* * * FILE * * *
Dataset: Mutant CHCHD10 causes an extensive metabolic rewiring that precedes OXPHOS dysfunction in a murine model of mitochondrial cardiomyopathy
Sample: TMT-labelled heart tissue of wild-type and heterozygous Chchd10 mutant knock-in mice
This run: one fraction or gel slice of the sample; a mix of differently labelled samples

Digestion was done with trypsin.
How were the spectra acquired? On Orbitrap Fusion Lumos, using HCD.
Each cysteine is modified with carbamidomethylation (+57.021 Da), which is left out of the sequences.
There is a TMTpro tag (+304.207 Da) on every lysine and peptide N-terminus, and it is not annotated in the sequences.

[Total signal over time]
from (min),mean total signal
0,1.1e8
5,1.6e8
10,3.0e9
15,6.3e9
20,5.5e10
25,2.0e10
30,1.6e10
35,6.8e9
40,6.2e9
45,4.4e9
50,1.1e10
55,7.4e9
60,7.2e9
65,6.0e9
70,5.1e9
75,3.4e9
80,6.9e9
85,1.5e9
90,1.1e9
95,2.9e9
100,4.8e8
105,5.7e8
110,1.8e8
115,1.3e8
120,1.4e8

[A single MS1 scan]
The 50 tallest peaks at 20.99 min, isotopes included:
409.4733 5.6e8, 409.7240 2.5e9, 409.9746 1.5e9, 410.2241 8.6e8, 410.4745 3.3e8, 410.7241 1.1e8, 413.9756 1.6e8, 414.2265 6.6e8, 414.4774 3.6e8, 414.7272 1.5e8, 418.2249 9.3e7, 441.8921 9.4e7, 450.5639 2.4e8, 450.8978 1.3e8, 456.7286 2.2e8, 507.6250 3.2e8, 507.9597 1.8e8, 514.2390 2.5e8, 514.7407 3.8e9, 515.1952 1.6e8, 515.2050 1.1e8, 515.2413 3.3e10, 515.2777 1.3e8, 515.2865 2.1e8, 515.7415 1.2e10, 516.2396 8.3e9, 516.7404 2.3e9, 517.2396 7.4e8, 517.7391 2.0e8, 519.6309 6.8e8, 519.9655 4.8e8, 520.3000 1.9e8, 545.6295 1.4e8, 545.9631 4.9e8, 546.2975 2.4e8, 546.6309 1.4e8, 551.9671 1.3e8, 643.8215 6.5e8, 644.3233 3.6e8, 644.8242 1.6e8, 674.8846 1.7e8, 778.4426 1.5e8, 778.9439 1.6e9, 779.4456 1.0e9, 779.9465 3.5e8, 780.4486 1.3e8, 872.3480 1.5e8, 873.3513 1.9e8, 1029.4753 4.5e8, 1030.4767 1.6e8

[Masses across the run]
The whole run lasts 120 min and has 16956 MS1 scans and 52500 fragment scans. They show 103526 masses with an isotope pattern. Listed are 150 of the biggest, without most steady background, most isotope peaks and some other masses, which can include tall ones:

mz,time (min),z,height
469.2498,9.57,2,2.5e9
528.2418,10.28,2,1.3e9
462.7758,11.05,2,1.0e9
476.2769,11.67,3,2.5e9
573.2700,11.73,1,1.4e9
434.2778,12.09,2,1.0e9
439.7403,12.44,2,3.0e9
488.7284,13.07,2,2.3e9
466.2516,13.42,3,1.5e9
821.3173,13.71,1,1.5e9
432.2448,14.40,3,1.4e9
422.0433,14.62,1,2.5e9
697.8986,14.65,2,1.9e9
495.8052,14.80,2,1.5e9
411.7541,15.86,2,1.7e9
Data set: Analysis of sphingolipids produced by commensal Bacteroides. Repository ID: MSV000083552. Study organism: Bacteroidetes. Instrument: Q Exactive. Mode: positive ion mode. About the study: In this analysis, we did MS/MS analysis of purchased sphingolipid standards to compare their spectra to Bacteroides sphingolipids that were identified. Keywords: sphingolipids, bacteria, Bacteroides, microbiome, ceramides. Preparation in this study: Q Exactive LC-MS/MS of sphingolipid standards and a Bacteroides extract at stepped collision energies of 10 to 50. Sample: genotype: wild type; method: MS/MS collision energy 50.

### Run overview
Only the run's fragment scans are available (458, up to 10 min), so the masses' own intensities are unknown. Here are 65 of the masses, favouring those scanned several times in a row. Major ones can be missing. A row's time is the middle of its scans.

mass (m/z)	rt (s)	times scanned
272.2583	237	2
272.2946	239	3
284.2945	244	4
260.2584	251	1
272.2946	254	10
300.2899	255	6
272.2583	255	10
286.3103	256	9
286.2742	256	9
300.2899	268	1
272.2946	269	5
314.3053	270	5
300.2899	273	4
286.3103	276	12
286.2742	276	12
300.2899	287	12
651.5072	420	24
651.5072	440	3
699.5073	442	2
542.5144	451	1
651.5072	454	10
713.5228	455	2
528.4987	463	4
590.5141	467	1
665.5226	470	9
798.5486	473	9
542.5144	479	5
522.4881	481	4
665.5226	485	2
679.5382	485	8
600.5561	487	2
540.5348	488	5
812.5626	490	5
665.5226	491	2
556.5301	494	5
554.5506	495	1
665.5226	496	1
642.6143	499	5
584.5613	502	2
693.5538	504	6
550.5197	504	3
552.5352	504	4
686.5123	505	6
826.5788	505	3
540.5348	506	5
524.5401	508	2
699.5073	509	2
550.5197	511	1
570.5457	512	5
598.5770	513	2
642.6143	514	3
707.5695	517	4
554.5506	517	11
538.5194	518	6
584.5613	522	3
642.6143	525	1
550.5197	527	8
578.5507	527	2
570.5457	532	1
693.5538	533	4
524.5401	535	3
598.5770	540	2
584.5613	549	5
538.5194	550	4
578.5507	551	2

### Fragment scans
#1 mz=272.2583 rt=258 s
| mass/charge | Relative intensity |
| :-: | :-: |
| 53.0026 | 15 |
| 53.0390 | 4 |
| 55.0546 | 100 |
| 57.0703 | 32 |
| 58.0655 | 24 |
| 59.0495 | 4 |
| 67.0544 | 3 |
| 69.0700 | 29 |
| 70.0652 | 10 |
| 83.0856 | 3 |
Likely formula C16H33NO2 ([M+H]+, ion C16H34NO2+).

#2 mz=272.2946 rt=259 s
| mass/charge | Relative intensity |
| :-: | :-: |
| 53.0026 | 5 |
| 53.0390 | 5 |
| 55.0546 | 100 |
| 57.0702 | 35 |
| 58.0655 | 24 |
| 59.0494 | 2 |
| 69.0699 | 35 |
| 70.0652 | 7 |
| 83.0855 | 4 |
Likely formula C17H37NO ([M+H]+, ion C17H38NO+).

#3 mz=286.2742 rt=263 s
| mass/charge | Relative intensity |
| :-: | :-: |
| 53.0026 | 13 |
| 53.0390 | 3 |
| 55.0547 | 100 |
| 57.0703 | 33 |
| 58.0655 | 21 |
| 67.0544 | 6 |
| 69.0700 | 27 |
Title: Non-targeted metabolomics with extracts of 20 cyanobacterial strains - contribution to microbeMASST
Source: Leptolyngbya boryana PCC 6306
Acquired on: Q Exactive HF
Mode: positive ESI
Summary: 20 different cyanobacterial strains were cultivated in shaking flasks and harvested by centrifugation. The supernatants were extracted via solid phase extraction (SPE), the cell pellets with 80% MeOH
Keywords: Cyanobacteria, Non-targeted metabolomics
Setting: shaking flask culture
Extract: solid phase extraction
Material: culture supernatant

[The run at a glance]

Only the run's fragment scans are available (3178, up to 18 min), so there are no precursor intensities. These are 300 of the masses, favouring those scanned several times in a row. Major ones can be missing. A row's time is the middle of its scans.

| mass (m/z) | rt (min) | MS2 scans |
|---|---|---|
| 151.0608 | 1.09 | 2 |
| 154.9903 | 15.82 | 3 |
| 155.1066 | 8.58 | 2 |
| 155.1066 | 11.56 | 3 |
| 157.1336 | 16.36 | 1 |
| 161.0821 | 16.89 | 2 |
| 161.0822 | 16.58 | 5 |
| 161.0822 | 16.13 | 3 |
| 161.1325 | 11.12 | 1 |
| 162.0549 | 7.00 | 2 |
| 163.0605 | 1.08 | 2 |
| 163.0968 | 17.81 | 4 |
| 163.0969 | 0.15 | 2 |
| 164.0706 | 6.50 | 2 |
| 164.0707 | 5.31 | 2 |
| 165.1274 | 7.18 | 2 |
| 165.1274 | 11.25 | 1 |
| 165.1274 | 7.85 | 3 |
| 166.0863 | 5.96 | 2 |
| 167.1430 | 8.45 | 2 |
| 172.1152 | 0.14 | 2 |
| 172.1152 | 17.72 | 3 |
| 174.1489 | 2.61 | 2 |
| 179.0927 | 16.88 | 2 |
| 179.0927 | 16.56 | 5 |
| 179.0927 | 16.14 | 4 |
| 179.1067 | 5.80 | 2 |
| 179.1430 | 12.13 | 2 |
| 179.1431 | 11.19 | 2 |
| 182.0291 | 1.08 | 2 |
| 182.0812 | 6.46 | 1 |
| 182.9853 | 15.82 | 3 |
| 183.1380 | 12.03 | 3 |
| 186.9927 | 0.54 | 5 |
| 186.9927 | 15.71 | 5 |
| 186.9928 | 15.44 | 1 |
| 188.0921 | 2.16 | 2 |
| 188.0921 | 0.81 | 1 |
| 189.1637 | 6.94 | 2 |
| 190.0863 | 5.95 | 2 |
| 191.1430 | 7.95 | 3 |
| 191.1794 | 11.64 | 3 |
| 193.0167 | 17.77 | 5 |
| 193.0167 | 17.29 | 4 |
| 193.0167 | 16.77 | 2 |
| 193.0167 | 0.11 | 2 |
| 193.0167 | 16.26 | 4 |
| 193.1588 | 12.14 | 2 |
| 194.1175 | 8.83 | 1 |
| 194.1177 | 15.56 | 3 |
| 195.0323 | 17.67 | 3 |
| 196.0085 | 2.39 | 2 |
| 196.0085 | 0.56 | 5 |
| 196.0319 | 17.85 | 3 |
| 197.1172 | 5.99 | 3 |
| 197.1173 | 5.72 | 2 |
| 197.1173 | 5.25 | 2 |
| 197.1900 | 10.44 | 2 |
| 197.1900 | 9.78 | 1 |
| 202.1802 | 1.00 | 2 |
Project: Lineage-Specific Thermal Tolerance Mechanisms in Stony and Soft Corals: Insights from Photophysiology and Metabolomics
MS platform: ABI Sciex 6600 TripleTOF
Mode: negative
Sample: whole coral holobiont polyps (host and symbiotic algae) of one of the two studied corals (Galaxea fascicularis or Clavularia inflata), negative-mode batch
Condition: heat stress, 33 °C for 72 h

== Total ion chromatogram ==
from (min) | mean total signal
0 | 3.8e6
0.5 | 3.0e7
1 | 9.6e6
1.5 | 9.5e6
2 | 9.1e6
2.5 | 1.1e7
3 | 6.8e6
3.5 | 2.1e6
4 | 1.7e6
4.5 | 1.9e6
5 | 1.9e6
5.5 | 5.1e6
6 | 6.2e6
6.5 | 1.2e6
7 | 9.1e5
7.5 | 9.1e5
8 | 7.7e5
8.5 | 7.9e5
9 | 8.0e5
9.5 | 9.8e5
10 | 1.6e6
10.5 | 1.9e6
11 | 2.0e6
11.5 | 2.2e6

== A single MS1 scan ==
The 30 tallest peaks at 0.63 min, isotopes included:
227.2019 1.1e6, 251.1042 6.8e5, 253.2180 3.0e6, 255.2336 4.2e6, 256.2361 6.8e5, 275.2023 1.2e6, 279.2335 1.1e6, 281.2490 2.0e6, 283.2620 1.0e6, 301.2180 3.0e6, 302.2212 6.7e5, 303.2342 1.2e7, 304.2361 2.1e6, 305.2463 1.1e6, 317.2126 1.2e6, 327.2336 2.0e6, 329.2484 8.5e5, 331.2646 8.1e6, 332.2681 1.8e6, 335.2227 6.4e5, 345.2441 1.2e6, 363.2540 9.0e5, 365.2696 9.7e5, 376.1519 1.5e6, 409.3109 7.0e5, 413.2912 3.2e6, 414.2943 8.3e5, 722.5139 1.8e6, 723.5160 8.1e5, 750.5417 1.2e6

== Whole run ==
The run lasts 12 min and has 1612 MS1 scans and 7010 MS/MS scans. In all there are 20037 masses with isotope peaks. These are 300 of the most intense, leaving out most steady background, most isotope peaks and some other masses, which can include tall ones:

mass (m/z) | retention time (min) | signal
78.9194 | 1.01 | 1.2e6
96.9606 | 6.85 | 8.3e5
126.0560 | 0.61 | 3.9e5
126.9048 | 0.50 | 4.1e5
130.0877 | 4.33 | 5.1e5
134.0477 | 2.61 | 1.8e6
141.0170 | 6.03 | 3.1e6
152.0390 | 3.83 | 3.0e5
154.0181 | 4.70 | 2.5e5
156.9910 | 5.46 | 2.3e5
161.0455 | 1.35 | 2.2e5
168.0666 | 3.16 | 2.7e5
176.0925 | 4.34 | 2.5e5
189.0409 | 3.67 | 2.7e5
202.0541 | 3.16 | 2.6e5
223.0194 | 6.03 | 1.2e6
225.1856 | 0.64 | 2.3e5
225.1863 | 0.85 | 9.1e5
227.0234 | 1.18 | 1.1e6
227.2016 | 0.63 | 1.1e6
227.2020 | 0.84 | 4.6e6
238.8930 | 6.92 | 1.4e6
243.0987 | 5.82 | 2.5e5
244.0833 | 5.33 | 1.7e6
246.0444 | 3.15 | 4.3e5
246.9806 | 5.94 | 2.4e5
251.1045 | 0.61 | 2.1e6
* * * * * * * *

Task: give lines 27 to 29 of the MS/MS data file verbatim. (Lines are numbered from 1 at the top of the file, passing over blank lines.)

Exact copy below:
85,1.5e9
90,1.1e9
95,2.9e9